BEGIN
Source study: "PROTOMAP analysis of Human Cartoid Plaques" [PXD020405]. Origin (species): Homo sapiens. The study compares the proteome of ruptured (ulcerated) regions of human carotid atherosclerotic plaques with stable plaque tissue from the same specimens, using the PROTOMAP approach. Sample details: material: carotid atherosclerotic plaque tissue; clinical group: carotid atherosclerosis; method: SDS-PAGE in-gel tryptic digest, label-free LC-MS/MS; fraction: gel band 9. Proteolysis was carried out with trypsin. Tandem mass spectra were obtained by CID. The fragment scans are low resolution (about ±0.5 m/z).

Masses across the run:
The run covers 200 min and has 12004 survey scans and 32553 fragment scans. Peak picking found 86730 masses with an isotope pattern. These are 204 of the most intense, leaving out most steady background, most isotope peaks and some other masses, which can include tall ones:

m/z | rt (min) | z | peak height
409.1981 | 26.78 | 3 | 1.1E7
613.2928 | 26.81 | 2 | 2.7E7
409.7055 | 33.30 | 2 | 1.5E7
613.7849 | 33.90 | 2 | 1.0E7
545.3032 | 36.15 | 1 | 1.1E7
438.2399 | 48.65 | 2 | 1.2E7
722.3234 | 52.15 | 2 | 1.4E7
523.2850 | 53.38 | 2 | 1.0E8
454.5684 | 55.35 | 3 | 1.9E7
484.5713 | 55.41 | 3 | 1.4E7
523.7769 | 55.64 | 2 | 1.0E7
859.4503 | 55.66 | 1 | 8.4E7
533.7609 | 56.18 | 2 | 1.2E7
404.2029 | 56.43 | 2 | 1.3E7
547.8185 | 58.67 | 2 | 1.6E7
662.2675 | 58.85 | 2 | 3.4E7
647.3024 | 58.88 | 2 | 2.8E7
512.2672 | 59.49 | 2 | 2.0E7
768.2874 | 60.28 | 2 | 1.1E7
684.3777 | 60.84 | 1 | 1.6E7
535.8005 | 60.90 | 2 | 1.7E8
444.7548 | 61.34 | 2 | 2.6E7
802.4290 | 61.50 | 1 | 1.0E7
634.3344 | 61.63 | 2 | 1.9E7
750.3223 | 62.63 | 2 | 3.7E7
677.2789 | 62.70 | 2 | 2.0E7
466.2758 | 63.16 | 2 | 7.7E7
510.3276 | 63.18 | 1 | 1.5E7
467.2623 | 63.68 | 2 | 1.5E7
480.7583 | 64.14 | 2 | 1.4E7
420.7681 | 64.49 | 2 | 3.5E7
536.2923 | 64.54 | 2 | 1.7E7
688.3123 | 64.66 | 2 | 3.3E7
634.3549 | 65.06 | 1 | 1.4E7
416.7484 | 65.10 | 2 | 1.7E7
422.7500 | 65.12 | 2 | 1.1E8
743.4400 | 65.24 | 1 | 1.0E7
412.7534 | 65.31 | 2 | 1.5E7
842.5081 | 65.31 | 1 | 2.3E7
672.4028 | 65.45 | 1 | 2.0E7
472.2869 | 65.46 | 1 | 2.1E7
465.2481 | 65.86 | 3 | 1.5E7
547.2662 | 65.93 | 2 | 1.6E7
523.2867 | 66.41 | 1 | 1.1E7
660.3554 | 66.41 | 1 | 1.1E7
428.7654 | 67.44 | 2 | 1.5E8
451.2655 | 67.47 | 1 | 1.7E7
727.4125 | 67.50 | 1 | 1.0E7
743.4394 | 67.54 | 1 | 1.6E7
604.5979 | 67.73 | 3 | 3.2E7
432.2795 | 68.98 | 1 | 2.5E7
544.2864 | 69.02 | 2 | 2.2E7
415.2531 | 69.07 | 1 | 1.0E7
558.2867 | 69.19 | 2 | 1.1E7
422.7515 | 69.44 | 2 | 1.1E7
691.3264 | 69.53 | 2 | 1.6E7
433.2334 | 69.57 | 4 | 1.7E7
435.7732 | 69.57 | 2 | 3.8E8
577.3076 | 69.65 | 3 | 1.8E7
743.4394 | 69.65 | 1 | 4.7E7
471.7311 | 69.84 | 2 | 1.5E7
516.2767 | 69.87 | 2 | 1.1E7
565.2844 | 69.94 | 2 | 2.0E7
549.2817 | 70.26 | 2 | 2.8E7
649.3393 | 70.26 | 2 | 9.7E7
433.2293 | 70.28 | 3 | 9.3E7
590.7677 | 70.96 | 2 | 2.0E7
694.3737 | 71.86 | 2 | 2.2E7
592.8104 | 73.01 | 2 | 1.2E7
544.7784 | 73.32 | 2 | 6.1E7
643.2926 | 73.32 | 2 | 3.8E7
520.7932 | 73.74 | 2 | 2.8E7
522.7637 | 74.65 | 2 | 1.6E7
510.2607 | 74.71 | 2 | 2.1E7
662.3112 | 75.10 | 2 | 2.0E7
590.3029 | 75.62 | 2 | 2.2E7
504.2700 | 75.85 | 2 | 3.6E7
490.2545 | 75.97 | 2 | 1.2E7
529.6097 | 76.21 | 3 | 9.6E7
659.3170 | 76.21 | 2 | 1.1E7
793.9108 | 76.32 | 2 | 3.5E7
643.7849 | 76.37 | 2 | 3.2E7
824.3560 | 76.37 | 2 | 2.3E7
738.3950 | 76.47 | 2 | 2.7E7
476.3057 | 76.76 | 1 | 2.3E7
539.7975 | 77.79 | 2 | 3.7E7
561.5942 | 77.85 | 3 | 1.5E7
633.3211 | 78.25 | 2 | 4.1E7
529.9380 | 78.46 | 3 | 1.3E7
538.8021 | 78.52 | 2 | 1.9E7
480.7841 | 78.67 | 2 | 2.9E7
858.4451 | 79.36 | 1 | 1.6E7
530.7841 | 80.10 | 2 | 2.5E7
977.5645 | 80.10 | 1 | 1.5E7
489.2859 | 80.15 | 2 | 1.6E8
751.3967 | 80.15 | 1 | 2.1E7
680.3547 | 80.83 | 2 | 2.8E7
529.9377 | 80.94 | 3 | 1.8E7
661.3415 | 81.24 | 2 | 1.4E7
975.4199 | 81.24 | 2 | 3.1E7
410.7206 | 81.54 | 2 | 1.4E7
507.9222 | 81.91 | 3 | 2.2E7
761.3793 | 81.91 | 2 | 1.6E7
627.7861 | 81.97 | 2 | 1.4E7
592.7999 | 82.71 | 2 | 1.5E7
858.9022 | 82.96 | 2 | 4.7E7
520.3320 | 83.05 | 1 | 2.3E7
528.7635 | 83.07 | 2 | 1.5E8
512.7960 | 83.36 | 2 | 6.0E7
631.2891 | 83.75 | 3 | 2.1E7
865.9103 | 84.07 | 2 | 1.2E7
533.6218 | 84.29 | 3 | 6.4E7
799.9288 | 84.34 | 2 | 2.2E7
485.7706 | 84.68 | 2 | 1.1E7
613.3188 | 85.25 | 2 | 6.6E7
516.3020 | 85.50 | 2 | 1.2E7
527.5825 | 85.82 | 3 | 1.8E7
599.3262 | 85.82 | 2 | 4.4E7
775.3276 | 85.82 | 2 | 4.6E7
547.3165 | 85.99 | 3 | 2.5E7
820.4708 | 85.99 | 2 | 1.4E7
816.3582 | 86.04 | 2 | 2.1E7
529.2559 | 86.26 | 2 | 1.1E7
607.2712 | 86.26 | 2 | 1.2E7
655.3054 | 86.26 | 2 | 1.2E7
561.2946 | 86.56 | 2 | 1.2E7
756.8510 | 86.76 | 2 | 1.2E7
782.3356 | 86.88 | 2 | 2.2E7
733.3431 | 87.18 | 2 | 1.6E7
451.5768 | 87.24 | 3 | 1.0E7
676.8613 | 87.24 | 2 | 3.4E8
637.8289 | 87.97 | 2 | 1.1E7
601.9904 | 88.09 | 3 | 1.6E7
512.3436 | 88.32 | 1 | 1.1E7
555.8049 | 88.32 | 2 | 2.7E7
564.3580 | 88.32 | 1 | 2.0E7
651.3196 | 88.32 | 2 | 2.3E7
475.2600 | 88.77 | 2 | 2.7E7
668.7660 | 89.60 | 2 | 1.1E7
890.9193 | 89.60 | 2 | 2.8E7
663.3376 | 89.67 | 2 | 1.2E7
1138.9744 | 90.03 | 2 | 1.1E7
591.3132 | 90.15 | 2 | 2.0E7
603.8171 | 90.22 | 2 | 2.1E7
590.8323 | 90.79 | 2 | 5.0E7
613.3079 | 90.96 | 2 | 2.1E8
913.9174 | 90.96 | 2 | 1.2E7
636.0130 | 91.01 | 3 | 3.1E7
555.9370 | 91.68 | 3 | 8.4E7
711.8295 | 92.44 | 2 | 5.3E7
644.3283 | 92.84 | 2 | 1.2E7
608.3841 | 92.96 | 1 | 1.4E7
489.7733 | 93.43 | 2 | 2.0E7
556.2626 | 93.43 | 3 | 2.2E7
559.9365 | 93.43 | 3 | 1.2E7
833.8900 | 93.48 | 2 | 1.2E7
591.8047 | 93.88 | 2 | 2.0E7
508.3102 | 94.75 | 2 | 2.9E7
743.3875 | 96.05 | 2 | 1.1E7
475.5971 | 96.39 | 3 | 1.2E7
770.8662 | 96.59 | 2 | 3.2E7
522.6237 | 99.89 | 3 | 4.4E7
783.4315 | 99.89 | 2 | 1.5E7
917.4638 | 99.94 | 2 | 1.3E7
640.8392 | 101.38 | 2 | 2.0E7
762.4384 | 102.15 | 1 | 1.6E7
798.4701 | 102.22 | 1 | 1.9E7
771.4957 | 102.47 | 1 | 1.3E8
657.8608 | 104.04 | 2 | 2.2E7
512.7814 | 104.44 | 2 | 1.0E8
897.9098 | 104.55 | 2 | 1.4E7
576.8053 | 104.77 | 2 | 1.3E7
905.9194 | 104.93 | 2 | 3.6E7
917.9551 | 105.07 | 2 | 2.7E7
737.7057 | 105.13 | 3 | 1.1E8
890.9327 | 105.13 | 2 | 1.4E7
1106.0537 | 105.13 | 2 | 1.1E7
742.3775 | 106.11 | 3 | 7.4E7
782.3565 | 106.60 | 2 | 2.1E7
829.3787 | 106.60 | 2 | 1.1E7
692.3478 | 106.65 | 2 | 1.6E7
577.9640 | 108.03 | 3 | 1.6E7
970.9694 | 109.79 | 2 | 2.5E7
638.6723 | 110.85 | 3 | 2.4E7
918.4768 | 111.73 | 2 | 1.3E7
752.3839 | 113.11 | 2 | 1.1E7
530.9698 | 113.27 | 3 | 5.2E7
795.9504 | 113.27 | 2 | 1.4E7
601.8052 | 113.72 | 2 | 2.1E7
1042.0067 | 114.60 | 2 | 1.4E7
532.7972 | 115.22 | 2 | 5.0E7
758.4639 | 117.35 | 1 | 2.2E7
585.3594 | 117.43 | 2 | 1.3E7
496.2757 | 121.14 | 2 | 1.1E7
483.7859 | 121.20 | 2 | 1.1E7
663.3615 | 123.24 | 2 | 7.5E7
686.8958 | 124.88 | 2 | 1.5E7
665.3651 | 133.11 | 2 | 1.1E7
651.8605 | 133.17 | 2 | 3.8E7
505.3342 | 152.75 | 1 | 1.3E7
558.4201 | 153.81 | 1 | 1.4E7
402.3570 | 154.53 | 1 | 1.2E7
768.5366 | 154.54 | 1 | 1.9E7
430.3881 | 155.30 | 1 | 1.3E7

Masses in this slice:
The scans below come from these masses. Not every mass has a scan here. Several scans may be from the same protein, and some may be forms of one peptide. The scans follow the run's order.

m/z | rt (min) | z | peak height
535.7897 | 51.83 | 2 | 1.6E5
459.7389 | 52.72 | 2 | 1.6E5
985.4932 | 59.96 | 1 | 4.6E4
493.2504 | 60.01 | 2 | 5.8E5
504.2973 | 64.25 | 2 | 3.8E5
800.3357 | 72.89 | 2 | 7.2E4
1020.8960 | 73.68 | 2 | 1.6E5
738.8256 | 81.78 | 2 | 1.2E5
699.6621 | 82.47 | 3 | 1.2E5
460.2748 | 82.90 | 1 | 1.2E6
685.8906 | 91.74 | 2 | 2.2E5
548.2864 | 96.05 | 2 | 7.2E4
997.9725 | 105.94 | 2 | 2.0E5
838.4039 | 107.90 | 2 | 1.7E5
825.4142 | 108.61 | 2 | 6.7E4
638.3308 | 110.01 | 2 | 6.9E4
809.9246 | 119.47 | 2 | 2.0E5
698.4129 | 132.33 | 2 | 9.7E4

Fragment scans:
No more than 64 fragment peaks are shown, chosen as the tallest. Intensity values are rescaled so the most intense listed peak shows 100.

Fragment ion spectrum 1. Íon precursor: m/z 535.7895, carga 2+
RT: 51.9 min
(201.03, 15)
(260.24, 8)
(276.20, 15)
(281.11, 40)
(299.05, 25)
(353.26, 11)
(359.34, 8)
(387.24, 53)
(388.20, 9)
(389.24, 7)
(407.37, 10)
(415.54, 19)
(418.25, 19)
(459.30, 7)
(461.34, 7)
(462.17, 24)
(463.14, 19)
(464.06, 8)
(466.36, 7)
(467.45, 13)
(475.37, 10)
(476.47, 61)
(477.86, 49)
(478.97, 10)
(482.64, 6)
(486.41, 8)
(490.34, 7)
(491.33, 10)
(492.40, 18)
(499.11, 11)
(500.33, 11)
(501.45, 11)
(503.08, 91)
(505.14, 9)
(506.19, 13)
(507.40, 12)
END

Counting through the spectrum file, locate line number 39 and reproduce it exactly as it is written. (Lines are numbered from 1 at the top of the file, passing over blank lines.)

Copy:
416.7484 | 65.10 | 2 | 1.7E7